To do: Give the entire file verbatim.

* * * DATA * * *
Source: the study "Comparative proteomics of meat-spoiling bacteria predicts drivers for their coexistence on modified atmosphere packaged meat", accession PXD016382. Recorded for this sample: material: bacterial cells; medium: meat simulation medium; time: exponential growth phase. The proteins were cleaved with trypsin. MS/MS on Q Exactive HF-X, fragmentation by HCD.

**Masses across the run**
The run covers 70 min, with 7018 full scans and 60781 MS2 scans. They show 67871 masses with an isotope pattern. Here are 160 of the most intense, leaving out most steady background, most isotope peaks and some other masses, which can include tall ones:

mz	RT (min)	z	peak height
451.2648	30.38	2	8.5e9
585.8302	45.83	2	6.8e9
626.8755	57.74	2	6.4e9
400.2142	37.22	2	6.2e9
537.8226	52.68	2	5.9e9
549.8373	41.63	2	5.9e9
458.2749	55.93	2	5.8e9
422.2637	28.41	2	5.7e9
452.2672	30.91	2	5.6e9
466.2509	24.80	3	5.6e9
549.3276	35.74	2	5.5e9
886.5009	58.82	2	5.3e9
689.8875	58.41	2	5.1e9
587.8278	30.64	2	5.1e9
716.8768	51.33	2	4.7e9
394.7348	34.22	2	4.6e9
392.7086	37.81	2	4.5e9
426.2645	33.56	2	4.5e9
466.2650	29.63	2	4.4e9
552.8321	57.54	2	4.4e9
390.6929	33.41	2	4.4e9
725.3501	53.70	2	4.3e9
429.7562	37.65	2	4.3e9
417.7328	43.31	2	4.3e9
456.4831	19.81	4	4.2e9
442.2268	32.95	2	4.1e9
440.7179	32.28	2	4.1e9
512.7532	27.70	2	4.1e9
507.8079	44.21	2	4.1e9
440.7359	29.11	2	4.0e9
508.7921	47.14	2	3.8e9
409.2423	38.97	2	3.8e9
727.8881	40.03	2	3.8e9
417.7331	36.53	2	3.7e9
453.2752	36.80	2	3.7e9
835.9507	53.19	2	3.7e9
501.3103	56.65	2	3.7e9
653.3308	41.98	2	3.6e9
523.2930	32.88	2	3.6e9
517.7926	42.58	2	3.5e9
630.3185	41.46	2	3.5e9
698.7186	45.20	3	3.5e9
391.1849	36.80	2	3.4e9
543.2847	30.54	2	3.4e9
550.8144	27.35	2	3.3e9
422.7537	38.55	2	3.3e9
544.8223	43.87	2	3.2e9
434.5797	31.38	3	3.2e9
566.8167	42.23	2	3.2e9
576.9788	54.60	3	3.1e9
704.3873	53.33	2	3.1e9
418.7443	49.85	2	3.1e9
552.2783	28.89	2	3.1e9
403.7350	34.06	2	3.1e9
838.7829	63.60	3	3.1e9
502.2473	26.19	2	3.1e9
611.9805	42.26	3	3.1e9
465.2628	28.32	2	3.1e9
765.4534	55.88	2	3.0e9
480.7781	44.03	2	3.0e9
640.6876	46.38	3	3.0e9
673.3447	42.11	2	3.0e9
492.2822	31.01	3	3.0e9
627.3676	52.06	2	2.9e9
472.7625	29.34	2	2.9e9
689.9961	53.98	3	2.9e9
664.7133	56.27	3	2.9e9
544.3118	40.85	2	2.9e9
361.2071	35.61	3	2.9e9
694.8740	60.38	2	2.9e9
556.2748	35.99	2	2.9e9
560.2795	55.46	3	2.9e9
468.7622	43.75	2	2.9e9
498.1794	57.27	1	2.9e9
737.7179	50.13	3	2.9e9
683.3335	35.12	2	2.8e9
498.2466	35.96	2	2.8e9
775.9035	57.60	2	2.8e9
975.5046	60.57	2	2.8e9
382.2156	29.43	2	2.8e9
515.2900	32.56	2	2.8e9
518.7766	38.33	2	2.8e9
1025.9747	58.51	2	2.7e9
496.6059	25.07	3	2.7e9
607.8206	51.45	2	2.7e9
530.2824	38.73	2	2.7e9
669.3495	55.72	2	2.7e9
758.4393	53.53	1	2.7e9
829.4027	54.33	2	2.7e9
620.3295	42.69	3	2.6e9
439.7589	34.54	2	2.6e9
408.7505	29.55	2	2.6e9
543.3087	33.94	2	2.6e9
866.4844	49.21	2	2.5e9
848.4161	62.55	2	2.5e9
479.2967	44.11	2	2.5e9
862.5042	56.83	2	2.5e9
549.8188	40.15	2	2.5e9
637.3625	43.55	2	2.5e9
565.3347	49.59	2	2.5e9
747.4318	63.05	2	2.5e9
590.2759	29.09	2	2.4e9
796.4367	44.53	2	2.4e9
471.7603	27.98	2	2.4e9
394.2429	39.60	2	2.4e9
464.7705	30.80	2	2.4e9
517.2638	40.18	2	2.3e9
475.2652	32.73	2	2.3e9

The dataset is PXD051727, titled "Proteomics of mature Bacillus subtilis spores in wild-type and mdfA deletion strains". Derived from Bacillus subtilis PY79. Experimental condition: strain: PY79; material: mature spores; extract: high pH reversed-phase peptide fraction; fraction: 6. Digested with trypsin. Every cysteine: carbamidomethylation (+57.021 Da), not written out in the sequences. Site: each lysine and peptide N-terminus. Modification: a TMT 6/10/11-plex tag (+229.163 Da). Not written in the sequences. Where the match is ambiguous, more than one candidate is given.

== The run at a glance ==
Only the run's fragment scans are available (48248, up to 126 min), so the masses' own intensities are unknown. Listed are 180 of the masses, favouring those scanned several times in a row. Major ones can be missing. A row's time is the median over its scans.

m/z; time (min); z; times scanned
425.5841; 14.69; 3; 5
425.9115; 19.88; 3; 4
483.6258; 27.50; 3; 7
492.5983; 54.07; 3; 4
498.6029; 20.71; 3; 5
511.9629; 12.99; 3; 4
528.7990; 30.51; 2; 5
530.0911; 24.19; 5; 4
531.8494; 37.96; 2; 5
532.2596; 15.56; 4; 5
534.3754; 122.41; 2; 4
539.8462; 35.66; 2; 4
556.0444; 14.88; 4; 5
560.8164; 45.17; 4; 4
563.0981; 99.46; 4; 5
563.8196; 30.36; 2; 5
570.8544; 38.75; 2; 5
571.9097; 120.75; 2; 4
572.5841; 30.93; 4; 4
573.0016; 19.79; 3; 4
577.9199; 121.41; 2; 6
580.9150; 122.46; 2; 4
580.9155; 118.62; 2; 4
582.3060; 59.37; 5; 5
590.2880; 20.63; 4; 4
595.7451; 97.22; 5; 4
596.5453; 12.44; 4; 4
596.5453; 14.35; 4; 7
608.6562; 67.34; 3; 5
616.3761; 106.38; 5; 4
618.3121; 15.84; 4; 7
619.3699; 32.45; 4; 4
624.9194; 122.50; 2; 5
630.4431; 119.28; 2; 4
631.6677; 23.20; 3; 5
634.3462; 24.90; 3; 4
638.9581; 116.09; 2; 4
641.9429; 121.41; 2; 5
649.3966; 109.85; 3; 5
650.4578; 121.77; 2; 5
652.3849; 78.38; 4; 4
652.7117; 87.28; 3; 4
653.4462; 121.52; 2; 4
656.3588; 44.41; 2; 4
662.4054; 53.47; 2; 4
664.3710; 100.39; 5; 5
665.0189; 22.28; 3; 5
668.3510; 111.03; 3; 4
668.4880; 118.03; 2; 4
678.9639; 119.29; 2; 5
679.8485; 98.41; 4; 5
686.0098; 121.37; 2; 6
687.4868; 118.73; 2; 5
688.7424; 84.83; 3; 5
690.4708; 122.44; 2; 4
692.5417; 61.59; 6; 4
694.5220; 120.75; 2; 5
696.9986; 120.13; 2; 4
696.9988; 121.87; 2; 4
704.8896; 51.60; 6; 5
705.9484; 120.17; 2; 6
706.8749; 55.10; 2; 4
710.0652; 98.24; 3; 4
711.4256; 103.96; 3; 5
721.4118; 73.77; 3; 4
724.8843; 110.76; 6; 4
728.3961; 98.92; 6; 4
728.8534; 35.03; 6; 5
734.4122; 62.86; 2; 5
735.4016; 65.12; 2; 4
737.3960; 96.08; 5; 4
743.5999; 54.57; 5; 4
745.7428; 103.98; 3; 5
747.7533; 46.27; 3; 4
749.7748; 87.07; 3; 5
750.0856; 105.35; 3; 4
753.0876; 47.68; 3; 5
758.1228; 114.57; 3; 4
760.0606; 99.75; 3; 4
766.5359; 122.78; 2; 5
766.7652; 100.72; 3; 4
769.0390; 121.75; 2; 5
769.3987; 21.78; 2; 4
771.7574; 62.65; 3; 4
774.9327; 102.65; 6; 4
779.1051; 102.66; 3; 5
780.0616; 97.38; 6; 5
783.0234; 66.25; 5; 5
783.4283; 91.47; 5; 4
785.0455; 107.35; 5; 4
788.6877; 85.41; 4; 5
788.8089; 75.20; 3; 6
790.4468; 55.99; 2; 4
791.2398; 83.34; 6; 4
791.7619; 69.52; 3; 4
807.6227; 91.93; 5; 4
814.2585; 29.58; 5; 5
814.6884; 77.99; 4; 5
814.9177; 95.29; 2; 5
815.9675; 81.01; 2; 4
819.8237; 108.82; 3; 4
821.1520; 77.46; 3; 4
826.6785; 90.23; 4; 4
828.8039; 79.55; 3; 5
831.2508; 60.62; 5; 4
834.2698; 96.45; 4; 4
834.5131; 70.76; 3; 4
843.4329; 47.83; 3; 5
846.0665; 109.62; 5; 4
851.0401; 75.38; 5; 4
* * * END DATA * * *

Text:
Source: the study "Comparative proteomics of meat-spoiling bacteria predicts drivers for their coexistence on modified atmosphere packaged meat", accession PXD016382. Recorded for this sample: material: bacterial cells; medium: meat simulation medium; time: exponential growth phase. The proteins were cleaved with trypsin. MS/MS on Q Exactive HF-X, fragmentation by HCD.

**Masses across the run**
The run covers 70 min, with 7018 full scans and 60781 MS2 scans. They show 67871 masses with an isotope pattern. Here are 160 of the most intense, leaving out most steady background, most isotope peaks and some other masses, which can include tall ones:

mz	RT (min)	z	peak height
451.2648	30.38	2	8.5e9
585.8302	45.83	2	6.8e9
626.8755	57.74	2	6.4e9
400.2142	37.22	2	6.2e9
537.8226	52.68	2	5.9e9
549.8373	41.63	2	5.9e9
458.2749	55.93	2	5.8e9
422.2637	28.41	2	5.7e9
452.2672	30.91	2	5.6e9
466.2509	24.80	3	5.6e9
549.3276	35.74	2	5.5e9
886.5009	58.82	2	5.3e9
689.8875	58.41	2	5.1e9
587.8278	30.64	2	5.1e9
716.8768	51.33	2	4.7e9
394.7348	34.22	2	4.6e9
392.7086	37.81	2	4.5e9
426.2645	33.56	2	4.5e9
466.2650	29.63	2	4.4e9
552.8321	57.54	2	4.4e9
390.6929	33.41	2	4.4e9
725.3501	53.70	2	4.3e9
429.7562	37.65	2	4.3e9
417.7328	43.31	2	4.3e9
456.4831	19.81	4	4.2e9
442.2268	32.95	2	4.1e9
440.7179	32.28	2	4.1e9
512.7532	27.70	2	4.1e9
507.8079	44.21	2	4.1e9
440.7359	29.11	2	4.0e9
508.7921	47.14	2	3.8e9
409.2423	38.97	2	3.8e9
727.8881	40.03	2	3.8e9
417.7331	36.53	2	3.7e9
453.2752	36.80	2	3.7e9
835.9507	53.19	2	3.7e9
501.3103	56.65	2	3.7e9
653.3308	41.98	2	3.6e9
523.2930	32.88	2	3.6e9
517.7926	42.58	2	3.5e9
630.3185	41.46	2	3.5e9
698.7186	45.20	3	3.5e9
391.1849	36.80	2	3.4e9
543.2847	30.54	2	3.4e9
550.8144	27.35	2	3.3e9
422.7537	38.55	2	3.3e9
544.8223	43.87	2	3.2e9
434.5797	31.38	3	3.2e9
566.8167	42.23	2	3.2e9
576.9788	54.60	3	3.1e9
704.3873	53.33	2	3.1e9
418.7443	49.85	2	3.1e9
552.2783	28.89	2	3.1e9
403.7350	34.06	2	3.1e9
838.7829	63.60	3	3.1e9
502.2473	26.19	2	3.1e9
611.9805	42.26	3	3.1e9
465.2628	28.32	2	3.1e9
765.4534	55.88	2	3.0e9
480.7781	44.03	2	3.0e9
640.6876	46.38	3	3.0e9
673.3447	42.11	2	3.0e9
492.2822	31.01	3	3.0e9
627.3676	52.06	2	2.9e9
472.7625	29.34	2	2.9e9
689.9961	53.98	3	2.9e9
664.7133	56.27	3	2.9e9
544.3118	40.85	2	2.9e9
361.2071	35.61	3	2.9e9
694.8740	60.38	2	2.9e9
556.2748	35.99	2	2.9e9
560.2795	55.46	3	2.9e9
468.7622	43.75	2	2.9e9
498.1794	57.27	1	2.9e9
737.7179	50.13	3	2.9e9
683.3335	35.12	2	2.8e9
498.2466	35.96	2	2.8e9
775.9035	57.60	2	2.8e9
975.5046	60.57	2	2.8e9
382.2156	29.43	2	2.8e9
515.2900	32.56	2	2.8e9
518.7766	38.33	2	2.8e9
1025.9747	58.51	2	2.7e9
496.6059	25.07	3	2.7e9
607.8206	51.45	2	2.7e9
530.2824	38.73	2	2.7e9
669.3495	55.72	2	2.7e9
758.4393	53.53	1	2.7e9
829.4027	54.33	2	2.7e9
620.3295	42.69	3	2.6e9
439.7589	34.54	2	2.6e9
408.7505	29.55	2	2.6e9
543.3087	33.94	2	2.6e9
866.4844	49.21	2	2.5e9
848.4161	62.55	2	2.5e9
479.2967	44.11	2	2.5e9
862.5042	56.83	2	2.5e9
549.8188	40.15	2	2.5e9
637.3625	43.55	2	2.5e9
565.3347	49.59	2	2.5e9
747.4318	63.05	2	2.5e9
590.2759	29.09	2	2.4e9
796.4367	44.53	2	2.4e9
471.7603	27.98	2	2.4e9
394.2429	39.60	2	2.4e9
464.7705	30.80	2	2.4e9
517.2638	40.18	2	2.3e9
475.2652	32.73	2	2.3e9

The dataset is PXD051727, titled "Proteomics of mature Bacillus subtilis spores in wild-type and mdfA deletion strains". Derived from Bacillus subtilis PY79. Experimental condition: strain: PY79; material: mature spores; extract: high pH reversed-phase peptide fraction; fraction: 6. Digested with trypsin. Every cysteine: carbamidomethylation (+57.021 Da), not written out in the sequences. Site: each lysine and peptide N-terminus. Modification: a TMT 6/10/11-plex tag (+229.163 Da). Not written in the sequences. Where the match is ambiguous, more than one candidate is given.

== The run at a glance ==
Only the run's fragment scans are available (48248, up to 126 min), so the masses' own intensities are unknown. Listed are 180 of the masses, favouring those scanned several times in a row. Major ones can be missing. A row's time is the median over its scans.

m/z; time (min); z; times scanned
425.5841; 14.69; 3; 5
425.9115; 19.88; 3; 4
483.6258; 27.50; 3; 7
492.5983; 54.07; 3; 4
498.6029; 20.71; 3; 5
511.9629; 12.99; 3; 4
528.7990; 30.51; 2; 5
530.0911; 24.19; 5; 4
531.8494; 37.96; 2; 5
532.2596; 15.56; 4; 5
534.3754; 122.41; 2; 4
539.8462; 35.66; 2; 4
556.0444; 14.88; 4; 5
560.8164; 45.17; 4; 4
563.0981; 99.46; 4; 5
563.8196; 30.36; 2; 5
570.8544; 38.75; 2; 5
571.9097; 120.75; 2; 4
572.5841; 30.93; 4; 4
573.0016; 19.79; 3; 4
577.9199; 121.41; 2; 6
580.9150; 122.46; 2; 4
580.9155; 118.62; 2; 4
582.3060; 59.37; 5; 5
590.2880; 20.63; 4; 4
595.7451; 97.22; 5; 4
596.5453; 12.44; 4; 4
596.5453; 14.35; 4; 7
608.6562; 67.34; 3; 5
616.3761; 106.38; 5; 4
618.3121; 15.84; 4; 7
619.3699; 32.45; 4; 4
624.9194; 122.50; 2; 5
630.4431; 119.28; 2; 4
631.6677; 23.20; 3; 5
634.3462; 24.90; 3; 4
638.9581; 116.09; 2; 4
641.9429; 121.41; 2; 5
649.3966; 109.85; 3; 5
650.4578; 121.77; 2; 5
652.3849; 78.38; 4; 4
652.7117; 87.28; 3; 4
653.4462; 121.52; 2; 4
656.3588; 44.41; 2; 4
662.4054; 53.47; 2; 4
664.3710; 100.39; 5; 5
665.0189; 22.28; 3; 5
668.3510; 111.03; 3; 4
668.4880; 118.03; 2; 4
678.9639; 119.29; 2; 5
679.8485; 98.41; 4; 5
686.0098; 121.37; 2; 6
687.4868; 118.73; 2; 5
688.7424; 84.83; 3; 5
690.4708; 122.44; 2; 4
692.5417; 61.59; 6; 4
694.5220; 120.75; 2; 5
696.9986; 120.13; 2; 4
696.9988; 121.87; 2; 4
704.8896; 51.60; 6; 5
705.9484; 120.17; 2; 6
706.8749; 55.10; 2; 4
710.0652; 98.24; 3; 4
711.4256; 103.96; 3; 5
721.4118; 73.77; 3; 4
724.8843; 110.76; 6; 4
728.3961; 98.92; 6; 4
728.8534; 35.03; 6; 5
734.4122; 62.86; 2; 5
735.4016; 65.12; 2; 4
737.3960; 96.08; 5; 4
743.5999; 54.57; 5; 4
745.7428; 103.98; 3; 5
747.7533; 46.27; 3; 4
749.7748; 87.07; 3; 5
750.0856; 105.35; 3; 4
753.0876; 47.68; 3; 5
758.1228; 114.57; 3; 4
760.0606; 99.75; 3; 4
766.5359; 122.78; 2; 5
766.7652; 100.72; 3; 4
769.0390; 121.75; 2; 5
769.3987; 21.78; 2; 4
771.7574; 62.65; 3; 4
774.9327; 102.65; 6; 4
779.1051; 102.66; 3; 5
780.0616; 97.38; 6; 5
783.0234; 66.25; 5; 5
783.4283; 91.47; 5; 4
785.0455; 107.35; 5; 4
788.6877; 85.41; 4; 5
788.8089; 75.20; 3; 6
790.4468; 55.99; 2; 4
791.2398; 83.34; 6; 4
791.7619; 69.52; 3; 4
807.6227; 91.93; 5; 4
814.2585; 29.58; 5; 5
814.6884; 77.99; 4; 5
814.9177; 95.29; 2; 5
815.9675; 81.01; 2; 4
819.8237; 108.82; 3; 4
821.1520; 77.46; 3; 4
826.6785; 90.23; 4; 4
828.8039; 79.55; 3; 5
831.2508; 60.62; 5; 4
834.2698; 96.45; 4; 4
834.5131; 70.76; 3; 4
843.4329; 47.83; 3; 5
846.0665; 109.62; 5; 4
851.0401; 75.38; 5; 4